Photographic Journey of Building Our Off-Grid, Nova Scotia Home

A Nova Scotia homesteader shares her journey building an off-grid cabin in Canada - in pictures.

Reader Contribution by Manuela and Frank Mueller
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by Manuela Mueller
Our log home on Bagpipe Lake, Nova Scotia.

We’ve always lived quite remote but had always been connected to the grid.

When we bought our property in Nova Scotia, Canada about six years ago, we never intended to be living off the grid, but the 200.000$ quote from the power company to get power in, let the idea of “going solar” become a no brainer.

As we’re quite handy this project was just meant to be another thing to check off our bucket -list:

Clearing the land

Photo by Manuela Mueller

Ready to begin on the cleared building site. Photo by Manuela Mueller

Building our own log cabin

The foundation logs. Photo by Manuela Mueller

Starting the porch. Photo by Manuela Mueller


Trimming the ends of the wall logs. Photo by Manuela Mueller

Learning how to build and install our solar system

The sun reflects from the new solar panels. Photo by Manuela Mueller

And anything else that had (and still has) to be done

We lived in a camper for two years which did add to the challenge during the frigid Canadian winters, but for us was also just part of our plan and the fun.

Two years of living in a camper. Photo by Manuela Mueller

Some people thought we were crazy others called us pioneers living the dream and being “self-sufficient.”

We never saw ourselves as self-sufficient, as besides growing a couple of vegetables, didn’t do anything else. We had full times jobs to be able to buy what we needed to complete our build, the water supply, solar, septic, etc, etc so there wasn’t much time left and so we bought, and still buy, most of our groceries.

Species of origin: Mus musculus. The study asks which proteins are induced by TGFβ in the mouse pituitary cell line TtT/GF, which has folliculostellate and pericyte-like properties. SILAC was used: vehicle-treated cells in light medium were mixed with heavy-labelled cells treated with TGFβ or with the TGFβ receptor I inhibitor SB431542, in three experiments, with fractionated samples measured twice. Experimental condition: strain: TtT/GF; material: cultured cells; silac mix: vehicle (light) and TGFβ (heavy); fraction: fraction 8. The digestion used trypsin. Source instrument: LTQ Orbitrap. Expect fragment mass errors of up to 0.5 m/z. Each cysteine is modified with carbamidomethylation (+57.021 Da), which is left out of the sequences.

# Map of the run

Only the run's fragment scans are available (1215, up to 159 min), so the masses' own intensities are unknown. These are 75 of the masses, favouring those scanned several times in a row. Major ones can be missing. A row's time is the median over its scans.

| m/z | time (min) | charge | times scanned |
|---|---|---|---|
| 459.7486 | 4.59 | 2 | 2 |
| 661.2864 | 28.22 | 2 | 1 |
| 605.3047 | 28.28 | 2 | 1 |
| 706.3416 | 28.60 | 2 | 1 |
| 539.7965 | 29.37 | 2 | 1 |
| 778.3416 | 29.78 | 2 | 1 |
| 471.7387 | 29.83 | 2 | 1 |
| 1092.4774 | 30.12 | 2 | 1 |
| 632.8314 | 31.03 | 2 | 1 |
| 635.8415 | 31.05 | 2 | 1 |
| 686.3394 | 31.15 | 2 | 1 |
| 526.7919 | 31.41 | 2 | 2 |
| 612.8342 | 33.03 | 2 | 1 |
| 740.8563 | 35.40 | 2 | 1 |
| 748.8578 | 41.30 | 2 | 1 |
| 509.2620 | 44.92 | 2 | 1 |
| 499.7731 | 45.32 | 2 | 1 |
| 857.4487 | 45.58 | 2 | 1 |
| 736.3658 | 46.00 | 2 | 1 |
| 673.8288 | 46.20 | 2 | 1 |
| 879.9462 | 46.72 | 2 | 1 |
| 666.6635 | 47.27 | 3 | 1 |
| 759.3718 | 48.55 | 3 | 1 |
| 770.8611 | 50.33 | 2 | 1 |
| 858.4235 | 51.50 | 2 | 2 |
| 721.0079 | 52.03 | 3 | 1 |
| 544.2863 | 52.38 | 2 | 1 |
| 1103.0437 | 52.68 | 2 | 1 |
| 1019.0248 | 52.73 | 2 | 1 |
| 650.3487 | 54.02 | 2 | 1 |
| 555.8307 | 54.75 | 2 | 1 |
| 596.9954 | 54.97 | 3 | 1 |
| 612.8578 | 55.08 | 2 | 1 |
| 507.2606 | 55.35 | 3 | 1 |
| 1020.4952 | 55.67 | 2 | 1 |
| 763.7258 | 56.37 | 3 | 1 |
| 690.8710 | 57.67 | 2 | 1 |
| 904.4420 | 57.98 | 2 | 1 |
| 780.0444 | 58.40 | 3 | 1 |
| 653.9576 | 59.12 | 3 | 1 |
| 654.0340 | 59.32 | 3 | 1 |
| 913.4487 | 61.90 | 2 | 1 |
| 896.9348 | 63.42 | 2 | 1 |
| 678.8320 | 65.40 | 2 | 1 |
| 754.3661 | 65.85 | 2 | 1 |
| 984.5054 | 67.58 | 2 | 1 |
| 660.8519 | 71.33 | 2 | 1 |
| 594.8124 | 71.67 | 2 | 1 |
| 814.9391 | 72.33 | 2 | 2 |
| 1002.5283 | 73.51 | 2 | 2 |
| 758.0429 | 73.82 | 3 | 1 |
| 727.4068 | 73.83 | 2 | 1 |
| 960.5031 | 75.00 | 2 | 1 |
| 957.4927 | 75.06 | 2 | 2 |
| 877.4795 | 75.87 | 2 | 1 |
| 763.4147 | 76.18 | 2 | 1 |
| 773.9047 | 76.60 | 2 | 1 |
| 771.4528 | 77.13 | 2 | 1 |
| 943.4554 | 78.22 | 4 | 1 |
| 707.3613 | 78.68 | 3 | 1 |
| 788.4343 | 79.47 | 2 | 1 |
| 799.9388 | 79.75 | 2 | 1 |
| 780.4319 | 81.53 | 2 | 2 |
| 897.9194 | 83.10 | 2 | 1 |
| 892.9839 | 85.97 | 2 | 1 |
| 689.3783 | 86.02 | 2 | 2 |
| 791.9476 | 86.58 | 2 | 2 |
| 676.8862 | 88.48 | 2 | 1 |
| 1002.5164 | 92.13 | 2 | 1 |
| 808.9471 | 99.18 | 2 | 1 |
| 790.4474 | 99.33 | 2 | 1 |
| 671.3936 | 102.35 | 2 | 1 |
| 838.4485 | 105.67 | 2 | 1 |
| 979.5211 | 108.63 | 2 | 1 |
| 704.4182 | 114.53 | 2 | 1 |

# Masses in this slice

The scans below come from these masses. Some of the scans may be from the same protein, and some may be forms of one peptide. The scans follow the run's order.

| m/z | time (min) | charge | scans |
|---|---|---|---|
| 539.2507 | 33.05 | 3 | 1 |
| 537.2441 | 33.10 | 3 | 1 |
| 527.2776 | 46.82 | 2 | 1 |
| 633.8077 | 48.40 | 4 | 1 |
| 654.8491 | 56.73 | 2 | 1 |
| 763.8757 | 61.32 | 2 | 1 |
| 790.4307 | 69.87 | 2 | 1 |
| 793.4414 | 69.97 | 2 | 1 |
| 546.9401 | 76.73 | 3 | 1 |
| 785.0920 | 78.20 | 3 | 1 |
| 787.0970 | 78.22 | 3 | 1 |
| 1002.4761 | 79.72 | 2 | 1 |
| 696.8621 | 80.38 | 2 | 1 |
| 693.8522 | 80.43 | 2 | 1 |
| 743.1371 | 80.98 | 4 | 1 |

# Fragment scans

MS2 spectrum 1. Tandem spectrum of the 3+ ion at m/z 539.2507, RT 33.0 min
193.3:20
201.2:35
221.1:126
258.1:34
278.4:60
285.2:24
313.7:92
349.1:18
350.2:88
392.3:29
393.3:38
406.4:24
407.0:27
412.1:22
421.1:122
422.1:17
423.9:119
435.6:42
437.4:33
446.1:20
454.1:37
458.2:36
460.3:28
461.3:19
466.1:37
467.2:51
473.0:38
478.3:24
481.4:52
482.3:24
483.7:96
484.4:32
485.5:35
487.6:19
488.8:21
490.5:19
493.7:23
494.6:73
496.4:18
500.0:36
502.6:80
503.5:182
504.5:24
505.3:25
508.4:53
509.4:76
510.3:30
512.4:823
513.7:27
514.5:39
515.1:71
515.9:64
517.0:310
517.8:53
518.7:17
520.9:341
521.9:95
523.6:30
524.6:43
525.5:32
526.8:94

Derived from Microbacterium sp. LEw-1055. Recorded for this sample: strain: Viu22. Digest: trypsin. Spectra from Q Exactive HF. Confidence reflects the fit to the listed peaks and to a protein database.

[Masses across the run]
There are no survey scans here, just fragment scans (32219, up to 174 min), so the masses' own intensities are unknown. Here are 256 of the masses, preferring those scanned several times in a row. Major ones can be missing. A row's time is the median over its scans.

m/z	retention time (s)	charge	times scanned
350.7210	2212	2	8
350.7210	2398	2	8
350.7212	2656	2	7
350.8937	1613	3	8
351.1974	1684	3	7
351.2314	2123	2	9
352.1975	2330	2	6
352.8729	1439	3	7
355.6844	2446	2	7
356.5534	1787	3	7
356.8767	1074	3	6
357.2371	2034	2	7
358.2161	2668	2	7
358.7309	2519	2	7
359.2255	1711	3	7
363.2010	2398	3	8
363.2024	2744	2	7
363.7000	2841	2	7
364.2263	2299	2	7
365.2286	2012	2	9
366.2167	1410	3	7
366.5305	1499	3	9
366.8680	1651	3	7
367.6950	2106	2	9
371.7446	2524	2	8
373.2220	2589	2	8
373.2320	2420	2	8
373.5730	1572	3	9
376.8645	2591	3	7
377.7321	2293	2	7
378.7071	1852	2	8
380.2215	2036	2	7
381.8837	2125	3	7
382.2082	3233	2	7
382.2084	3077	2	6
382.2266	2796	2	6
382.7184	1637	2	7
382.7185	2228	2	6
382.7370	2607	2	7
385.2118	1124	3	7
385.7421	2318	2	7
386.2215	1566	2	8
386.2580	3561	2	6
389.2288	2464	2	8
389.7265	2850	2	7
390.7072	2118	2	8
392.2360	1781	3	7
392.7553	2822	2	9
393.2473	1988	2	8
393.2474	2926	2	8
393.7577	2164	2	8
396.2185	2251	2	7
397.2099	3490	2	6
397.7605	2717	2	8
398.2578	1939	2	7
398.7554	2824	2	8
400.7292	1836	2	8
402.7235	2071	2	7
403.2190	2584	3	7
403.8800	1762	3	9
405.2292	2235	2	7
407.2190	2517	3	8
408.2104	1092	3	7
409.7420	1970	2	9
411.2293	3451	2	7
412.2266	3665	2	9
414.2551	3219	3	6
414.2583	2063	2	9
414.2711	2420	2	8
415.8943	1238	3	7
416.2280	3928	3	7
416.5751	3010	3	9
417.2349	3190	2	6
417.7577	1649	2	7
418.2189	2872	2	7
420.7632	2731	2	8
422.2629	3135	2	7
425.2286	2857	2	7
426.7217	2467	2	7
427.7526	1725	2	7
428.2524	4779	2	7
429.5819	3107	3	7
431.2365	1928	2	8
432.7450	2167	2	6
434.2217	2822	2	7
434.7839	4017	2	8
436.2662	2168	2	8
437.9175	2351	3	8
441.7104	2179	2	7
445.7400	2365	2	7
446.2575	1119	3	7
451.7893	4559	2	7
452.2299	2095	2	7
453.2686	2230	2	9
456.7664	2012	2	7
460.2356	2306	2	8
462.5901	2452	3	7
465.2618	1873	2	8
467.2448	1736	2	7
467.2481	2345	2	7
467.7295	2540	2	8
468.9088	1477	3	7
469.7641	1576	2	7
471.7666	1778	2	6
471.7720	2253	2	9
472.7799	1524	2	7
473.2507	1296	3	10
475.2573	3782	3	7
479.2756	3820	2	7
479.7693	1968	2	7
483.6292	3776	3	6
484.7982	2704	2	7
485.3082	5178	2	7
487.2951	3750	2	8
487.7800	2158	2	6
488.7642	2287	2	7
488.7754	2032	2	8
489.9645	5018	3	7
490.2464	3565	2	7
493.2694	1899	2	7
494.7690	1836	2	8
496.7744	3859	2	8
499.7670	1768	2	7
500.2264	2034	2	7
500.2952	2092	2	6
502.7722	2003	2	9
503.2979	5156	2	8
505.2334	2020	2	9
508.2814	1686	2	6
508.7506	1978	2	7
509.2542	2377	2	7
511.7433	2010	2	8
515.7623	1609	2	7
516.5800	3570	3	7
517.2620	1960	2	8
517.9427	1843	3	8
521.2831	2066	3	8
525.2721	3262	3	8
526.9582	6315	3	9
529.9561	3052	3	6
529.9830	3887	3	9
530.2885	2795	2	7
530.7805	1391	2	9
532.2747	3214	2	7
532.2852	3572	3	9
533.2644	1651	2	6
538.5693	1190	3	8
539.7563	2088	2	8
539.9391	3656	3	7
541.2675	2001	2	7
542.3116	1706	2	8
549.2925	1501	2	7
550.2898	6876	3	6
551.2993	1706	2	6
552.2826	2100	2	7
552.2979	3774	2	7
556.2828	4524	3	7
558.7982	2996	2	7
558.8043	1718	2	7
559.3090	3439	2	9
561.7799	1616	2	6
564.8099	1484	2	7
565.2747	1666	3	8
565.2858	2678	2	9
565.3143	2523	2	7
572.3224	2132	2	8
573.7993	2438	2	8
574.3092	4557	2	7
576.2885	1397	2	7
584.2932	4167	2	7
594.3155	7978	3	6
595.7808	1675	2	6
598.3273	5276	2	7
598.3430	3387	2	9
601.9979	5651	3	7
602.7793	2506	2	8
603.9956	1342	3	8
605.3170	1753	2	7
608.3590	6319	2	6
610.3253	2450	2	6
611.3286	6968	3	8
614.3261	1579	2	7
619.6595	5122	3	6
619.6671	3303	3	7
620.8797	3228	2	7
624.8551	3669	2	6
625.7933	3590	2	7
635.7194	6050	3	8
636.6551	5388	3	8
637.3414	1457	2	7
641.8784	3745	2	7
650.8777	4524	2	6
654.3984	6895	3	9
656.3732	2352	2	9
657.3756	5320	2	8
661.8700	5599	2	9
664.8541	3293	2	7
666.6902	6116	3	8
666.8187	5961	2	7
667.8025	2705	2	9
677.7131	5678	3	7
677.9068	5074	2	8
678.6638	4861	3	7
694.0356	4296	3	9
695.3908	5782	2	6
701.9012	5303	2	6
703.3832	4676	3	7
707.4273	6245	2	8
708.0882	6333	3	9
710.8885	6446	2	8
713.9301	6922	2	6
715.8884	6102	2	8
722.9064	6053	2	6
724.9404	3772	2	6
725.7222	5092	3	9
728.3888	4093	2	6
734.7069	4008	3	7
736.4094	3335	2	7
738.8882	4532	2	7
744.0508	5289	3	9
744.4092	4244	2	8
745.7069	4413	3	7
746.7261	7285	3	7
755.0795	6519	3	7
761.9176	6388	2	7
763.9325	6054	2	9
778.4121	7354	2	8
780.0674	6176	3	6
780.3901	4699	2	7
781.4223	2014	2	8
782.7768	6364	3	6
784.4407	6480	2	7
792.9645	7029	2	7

Of course, the main source of power comes from our 30-panel solar system and we have a backup generator that kicks in when the batteries are down. The solar array lets us run anything from our water and sewer pumps to the internet and TV satellite dishes and we only need propane to run our hot water and stove and solely heat the house with a great “Blaze King” catalytic wood stove.

But to us, all of those were just “essential necessities” and we never really thought much about it.

When people said “oh, you’re so lucky, you don’t have any power bills,” we just stood there thinking “yeah, but for the $25,000 we invested in the solar system, we could have paid a lot of power bills for the next years.”

But as soon as we moved into our cabin and faced the first hurricane (yes, Nova Scotia has a hurricane season) at first we didn’t even realize that we were the only people in the area that, besides being incredibly lucky (only suffering minor damage to the house and losing some trees), actually had power the whole time, while others couldn’t be hooked up to the grid for more than five days.

The changing weather and higher demand for electricity are taking a high toll on the power grid and it’s become a regular “event” for here people to be without for hours or even days.

Of course, we know that it’s not possible (and for most people not even desirable) to live that “kind of hermit life” we live and that’s okay.

But as if climate change isn’t enough of a challenge – now seeing firsthand how dependent people of all countries have made themselves on others and what consequences this is causing for all of us – that truly is a more than scary truth we’re facing!

And although I’m aware that we all turned a blind eye on things just to live the “good life”, I can now also see the frustration, anger and fear in my family and friends and people all over the world, making me incredibly sad, but also has opened my eyes for a whole new appreciation and gratitude of the way of living we chose unintentionally, but we’re now blessed to be able to pursue.

But no matter your way of living, we wish you only the best, stay safe, stay humble, be kind!

Bagpipe Lake haven. Photo by Manuela Mueller

Manuela and Frank Mueller live off the grid in Nova Scotia, where they built their own log home and furniture. Now, they’re ready to teach you in their webinar, “Find Your Perfect Piece of Land in Nova Scotia & Live Your Dream. Connect with Manuela and Frank on their website, Restless Roots, and on Facebook, Instagram, Pinterest and Pinterest. Read all of their MOTHER EARTH NEWS posts here.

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